The Open Pedagogy Fellowship gave me the opportunity to make my courses more interactive, enjoyable, and, I hope, able to offer a richer learning experience for my students. It allowed me to explore contemporary pedagogical theory and practice in a convivial community of fellow instructors, and to learn so much from some very talented colleagues. It even provided us with a group of student readers who supplied useful feedback on our ideas in the summer before courses began.
As a result of the fellowship, my ARTS 2233 course, currently delivered online but returning to ‘in-person’ in Spring 2022, now adopts several new methods and materials intended to prioritize student learning rather than reward students for simply carrying out tasks. For example, I have all but abandoned deadlines and the traditional concept of ‘participation’ when they seem unnecessary, and many of the assignments are now ‘ungraded.’
The point of ‘ungrading’ is to allow students to focus on developing their skills rather than simply ‘doing the right thing’ to get a grade. All their weekly discussion posts are ungraded, but students receive feedback from me and from each other which helps them prepare and practice for two major assignments which are graded.
New course material now allows students to continue learning at their own pace outside the classroom, and without spending money on books. This includes films of live lectures I have made teaching in galleries, museums, and churches throughout Italy. Greater use of Canvas, Kaltura, and Zoom also helps to create a more flexible environment that promotes access, inclusion, and sustainability.
The biggest change I made was the incorporation of some hands-on activities that I hope will help students develop specific skills rather than simply acquire knowledge. First, they each choose and research an Italian painting in the Yale University Art Gallery in order to create an online in-depth guide to Renaissance art in New Haven.
Second, students co-create an online virtual collection of ‘tableau vivant,’ their own photographic recreations of Renaissance art. These lasting, publicly-accessible ‘open resources’ will also be useful to future students, a factor that I hope will stimulate my students and encourage them to take great personal interest and pride in their work.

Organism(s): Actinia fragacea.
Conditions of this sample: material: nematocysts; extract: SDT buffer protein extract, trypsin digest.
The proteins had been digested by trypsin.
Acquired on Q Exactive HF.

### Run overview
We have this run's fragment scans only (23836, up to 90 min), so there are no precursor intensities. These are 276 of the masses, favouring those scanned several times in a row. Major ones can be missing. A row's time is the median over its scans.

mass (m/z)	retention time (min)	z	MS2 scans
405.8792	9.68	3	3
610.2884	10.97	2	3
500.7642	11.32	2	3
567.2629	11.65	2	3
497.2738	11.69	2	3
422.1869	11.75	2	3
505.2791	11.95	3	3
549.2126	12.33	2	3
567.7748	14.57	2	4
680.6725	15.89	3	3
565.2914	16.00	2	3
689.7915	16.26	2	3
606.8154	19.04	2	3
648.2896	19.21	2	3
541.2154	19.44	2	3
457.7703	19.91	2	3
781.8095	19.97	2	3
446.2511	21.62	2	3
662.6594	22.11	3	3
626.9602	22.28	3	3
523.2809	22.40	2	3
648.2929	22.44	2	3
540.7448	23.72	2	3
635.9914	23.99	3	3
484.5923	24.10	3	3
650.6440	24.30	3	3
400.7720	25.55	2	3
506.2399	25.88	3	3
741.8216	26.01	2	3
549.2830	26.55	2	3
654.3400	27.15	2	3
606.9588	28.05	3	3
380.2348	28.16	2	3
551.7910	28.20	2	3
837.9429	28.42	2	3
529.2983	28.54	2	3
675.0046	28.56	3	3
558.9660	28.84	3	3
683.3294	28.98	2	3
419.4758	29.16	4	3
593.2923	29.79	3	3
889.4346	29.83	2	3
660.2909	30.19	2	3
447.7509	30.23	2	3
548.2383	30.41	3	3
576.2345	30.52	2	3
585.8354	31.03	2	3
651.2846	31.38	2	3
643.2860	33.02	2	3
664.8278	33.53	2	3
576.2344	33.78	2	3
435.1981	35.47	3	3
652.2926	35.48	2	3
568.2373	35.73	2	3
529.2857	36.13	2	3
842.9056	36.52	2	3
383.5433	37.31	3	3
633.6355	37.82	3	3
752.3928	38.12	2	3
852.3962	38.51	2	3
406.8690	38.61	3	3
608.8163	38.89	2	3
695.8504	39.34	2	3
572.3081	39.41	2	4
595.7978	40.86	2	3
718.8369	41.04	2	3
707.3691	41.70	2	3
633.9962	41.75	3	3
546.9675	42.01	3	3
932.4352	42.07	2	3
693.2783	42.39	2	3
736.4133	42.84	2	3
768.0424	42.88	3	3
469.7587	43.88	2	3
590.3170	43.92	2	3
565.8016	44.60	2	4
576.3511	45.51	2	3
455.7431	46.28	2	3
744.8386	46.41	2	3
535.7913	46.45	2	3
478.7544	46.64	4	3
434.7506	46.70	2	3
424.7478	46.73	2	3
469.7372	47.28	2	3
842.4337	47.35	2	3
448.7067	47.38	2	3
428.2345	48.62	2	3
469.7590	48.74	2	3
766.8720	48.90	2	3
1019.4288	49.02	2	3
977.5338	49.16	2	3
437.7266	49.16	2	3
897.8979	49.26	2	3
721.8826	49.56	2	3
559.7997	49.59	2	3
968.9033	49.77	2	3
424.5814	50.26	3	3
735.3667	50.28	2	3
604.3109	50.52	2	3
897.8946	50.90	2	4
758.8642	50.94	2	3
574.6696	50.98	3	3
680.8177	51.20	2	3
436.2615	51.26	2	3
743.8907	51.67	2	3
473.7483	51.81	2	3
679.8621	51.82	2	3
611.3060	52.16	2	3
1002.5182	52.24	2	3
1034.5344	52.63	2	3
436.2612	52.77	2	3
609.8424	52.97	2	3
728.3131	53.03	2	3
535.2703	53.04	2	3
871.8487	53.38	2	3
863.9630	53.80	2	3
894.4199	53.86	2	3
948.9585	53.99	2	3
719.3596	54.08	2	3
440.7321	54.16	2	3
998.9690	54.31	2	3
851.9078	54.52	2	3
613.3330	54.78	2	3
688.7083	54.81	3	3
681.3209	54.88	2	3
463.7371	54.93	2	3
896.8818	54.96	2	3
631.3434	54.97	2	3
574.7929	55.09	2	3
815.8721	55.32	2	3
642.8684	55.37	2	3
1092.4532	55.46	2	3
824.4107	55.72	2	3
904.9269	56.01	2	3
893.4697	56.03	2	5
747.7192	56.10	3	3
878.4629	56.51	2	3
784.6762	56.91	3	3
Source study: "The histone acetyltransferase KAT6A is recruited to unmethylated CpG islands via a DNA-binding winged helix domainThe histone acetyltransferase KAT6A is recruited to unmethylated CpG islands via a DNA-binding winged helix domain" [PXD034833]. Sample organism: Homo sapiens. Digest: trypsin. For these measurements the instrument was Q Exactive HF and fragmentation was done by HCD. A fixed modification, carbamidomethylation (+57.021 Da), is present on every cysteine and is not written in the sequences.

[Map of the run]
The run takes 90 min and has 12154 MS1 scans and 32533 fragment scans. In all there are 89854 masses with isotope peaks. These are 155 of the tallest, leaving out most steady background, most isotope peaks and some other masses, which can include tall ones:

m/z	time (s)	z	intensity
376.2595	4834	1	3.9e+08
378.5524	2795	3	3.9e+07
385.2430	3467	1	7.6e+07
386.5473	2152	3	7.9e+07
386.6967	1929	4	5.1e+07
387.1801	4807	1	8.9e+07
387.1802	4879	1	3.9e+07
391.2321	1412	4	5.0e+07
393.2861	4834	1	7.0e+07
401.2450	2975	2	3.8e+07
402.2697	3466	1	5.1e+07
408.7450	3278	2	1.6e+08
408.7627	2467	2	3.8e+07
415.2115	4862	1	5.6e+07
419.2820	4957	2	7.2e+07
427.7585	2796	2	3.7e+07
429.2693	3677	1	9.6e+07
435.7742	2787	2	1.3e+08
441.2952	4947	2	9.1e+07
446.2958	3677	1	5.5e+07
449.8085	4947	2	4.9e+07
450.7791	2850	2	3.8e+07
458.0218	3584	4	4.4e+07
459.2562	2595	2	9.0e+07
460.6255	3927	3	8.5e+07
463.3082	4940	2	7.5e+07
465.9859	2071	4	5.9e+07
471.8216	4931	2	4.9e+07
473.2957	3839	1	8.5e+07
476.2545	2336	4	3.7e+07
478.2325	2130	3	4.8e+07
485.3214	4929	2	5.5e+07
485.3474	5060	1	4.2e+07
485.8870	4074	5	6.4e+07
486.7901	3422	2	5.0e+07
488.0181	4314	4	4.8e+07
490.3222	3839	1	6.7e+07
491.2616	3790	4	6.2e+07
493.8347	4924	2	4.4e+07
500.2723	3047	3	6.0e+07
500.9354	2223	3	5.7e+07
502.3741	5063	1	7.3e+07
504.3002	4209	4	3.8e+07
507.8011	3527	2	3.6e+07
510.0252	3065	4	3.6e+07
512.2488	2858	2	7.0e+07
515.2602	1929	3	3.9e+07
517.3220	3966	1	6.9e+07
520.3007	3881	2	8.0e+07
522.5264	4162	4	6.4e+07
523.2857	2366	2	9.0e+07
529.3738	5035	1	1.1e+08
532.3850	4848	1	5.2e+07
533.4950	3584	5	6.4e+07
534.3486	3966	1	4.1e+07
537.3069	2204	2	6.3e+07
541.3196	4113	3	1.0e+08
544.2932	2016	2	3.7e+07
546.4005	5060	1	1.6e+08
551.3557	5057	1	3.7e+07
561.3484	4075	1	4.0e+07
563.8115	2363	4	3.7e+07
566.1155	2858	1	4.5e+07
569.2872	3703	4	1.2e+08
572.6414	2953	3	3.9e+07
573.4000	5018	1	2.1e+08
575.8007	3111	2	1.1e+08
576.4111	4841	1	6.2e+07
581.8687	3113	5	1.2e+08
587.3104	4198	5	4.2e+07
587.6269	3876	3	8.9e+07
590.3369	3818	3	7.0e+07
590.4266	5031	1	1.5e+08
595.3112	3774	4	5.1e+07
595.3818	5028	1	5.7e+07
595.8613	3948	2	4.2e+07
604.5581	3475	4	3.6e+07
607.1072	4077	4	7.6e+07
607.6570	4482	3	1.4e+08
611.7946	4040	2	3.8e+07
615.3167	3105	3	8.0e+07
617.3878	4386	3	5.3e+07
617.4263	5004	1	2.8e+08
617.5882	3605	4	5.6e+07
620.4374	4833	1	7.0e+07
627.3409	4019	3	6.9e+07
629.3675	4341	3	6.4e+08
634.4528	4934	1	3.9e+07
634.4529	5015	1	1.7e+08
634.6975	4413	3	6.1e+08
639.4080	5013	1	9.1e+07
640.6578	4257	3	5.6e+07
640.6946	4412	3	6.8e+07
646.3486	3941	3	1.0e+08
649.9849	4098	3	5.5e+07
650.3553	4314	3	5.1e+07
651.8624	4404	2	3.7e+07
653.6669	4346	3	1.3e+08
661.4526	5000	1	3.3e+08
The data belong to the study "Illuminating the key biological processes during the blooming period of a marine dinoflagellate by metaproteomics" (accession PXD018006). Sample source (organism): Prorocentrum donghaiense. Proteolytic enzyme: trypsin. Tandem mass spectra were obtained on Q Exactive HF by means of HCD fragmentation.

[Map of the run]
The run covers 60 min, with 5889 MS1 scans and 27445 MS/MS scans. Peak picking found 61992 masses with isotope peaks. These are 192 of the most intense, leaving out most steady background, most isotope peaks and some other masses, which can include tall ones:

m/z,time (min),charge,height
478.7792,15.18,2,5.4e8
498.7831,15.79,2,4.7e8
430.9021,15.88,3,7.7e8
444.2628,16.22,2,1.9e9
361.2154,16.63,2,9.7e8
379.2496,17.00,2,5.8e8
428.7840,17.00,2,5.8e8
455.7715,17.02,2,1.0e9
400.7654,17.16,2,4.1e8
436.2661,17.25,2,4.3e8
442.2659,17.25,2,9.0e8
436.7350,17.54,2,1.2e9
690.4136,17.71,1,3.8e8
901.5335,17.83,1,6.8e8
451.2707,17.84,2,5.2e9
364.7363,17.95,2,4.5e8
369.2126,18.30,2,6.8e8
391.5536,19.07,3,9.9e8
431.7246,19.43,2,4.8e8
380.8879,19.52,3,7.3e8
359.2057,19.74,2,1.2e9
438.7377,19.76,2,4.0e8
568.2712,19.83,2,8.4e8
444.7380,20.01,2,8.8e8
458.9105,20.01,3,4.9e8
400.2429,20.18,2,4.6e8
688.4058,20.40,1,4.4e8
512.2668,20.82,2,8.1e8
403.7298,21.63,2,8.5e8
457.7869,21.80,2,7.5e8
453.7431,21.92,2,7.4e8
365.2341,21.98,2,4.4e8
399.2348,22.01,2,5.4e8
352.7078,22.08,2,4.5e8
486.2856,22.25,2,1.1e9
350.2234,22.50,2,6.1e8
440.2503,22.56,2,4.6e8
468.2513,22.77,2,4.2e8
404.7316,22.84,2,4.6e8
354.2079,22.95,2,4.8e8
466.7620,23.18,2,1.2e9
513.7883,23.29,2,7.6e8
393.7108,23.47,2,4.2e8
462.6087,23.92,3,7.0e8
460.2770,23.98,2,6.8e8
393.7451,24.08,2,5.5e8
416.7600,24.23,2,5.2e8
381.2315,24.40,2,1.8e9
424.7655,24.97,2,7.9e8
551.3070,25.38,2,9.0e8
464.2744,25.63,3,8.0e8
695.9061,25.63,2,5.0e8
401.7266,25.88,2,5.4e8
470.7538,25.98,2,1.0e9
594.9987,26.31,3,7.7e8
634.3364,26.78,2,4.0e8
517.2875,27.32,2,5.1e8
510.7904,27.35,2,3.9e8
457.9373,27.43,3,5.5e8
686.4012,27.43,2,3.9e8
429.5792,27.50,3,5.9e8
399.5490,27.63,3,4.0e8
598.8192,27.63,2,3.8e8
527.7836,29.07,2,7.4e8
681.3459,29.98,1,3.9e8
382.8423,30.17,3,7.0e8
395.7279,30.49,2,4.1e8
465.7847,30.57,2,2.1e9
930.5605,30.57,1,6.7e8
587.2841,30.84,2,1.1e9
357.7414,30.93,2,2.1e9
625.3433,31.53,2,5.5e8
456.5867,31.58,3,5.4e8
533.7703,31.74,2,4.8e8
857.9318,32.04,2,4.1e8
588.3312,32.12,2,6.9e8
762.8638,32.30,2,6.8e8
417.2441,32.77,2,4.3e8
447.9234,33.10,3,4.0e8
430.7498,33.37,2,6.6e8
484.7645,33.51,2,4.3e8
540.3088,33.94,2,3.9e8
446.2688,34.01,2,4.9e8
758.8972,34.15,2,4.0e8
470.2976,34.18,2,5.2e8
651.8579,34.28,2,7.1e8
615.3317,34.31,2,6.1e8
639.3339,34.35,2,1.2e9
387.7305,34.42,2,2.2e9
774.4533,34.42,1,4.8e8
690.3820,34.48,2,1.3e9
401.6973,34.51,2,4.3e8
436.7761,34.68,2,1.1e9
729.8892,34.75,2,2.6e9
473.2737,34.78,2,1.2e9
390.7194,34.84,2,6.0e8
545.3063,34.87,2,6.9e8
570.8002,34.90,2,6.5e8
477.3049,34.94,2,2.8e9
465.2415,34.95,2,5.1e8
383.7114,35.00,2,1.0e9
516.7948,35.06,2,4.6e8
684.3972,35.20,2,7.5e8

I am sometimes very apprehensive about the new approaches I’m trying to adopt as a result of the fellowship, but, so far, students have reacted positively to the changes, and they tell me they benefit from the variety of resources, from the higher level of feedback they now receive, and from the ‘ungrading’ of the discussion posts.
Many students have also suggested ways to improve the course, and even this engagement in the pedagogy must be seen as another positive outcome. It won’t all be plain sailing, but I hope that by the end of the course I will learn much more from them about their experience with these new methods, and I am sure that their feedback will help me to keep improving.
Laura Silva, M.S. CCC-SLP
This summer I had the opportunity to start my journey with Open Pedagogy. The amount of information and content was overwhelming at first, however with the help of colleagues, I learned how to sift through the information and started to create a “Communication Toolkit” website. This site will house resources (curated and developed by students) of different mediums/content that would help students with their communication skills.
As part of the process, I had student reviewers provide feedback on the website and assignments to coincide with the course expectations. Throughout this process I learned many things.
First and foremost, I learned that developing a plan helps to guide my process. At the beginning of the summer, we created a content map to help initiate the planning process. I created a content map that outlined the areas that I wanted my website to cover. I based it initially on my course modules, but as I built the site, I modified it to include the areas that I felt would be most beneficial for my students and their communication skills.
In addition to creating a content map, deadlines were developed that helped to ensure we stayed on track for creating our resources. My content map became fluid while I stayed on task with my due dates/deadlines.
I also learned that I often have grandiose ideas that need to be broken down into parts. Manageable chunks of content helped me to make progress instead of getting stuck on having “so much to do.” I learned how to make sure I stayed on track and chose manageable tasks that built upon one another. At times, I would get “stuck” on an idea and not know how to begin. This is when I would focus on my goal and backward chain the steps that are needed to get to the end goal.
One of the most beneficial lessons I learned is the value of student feedback. One thing we often take for granted is that we know our scope and have the background knowledge to be able to complete or understand something effectively.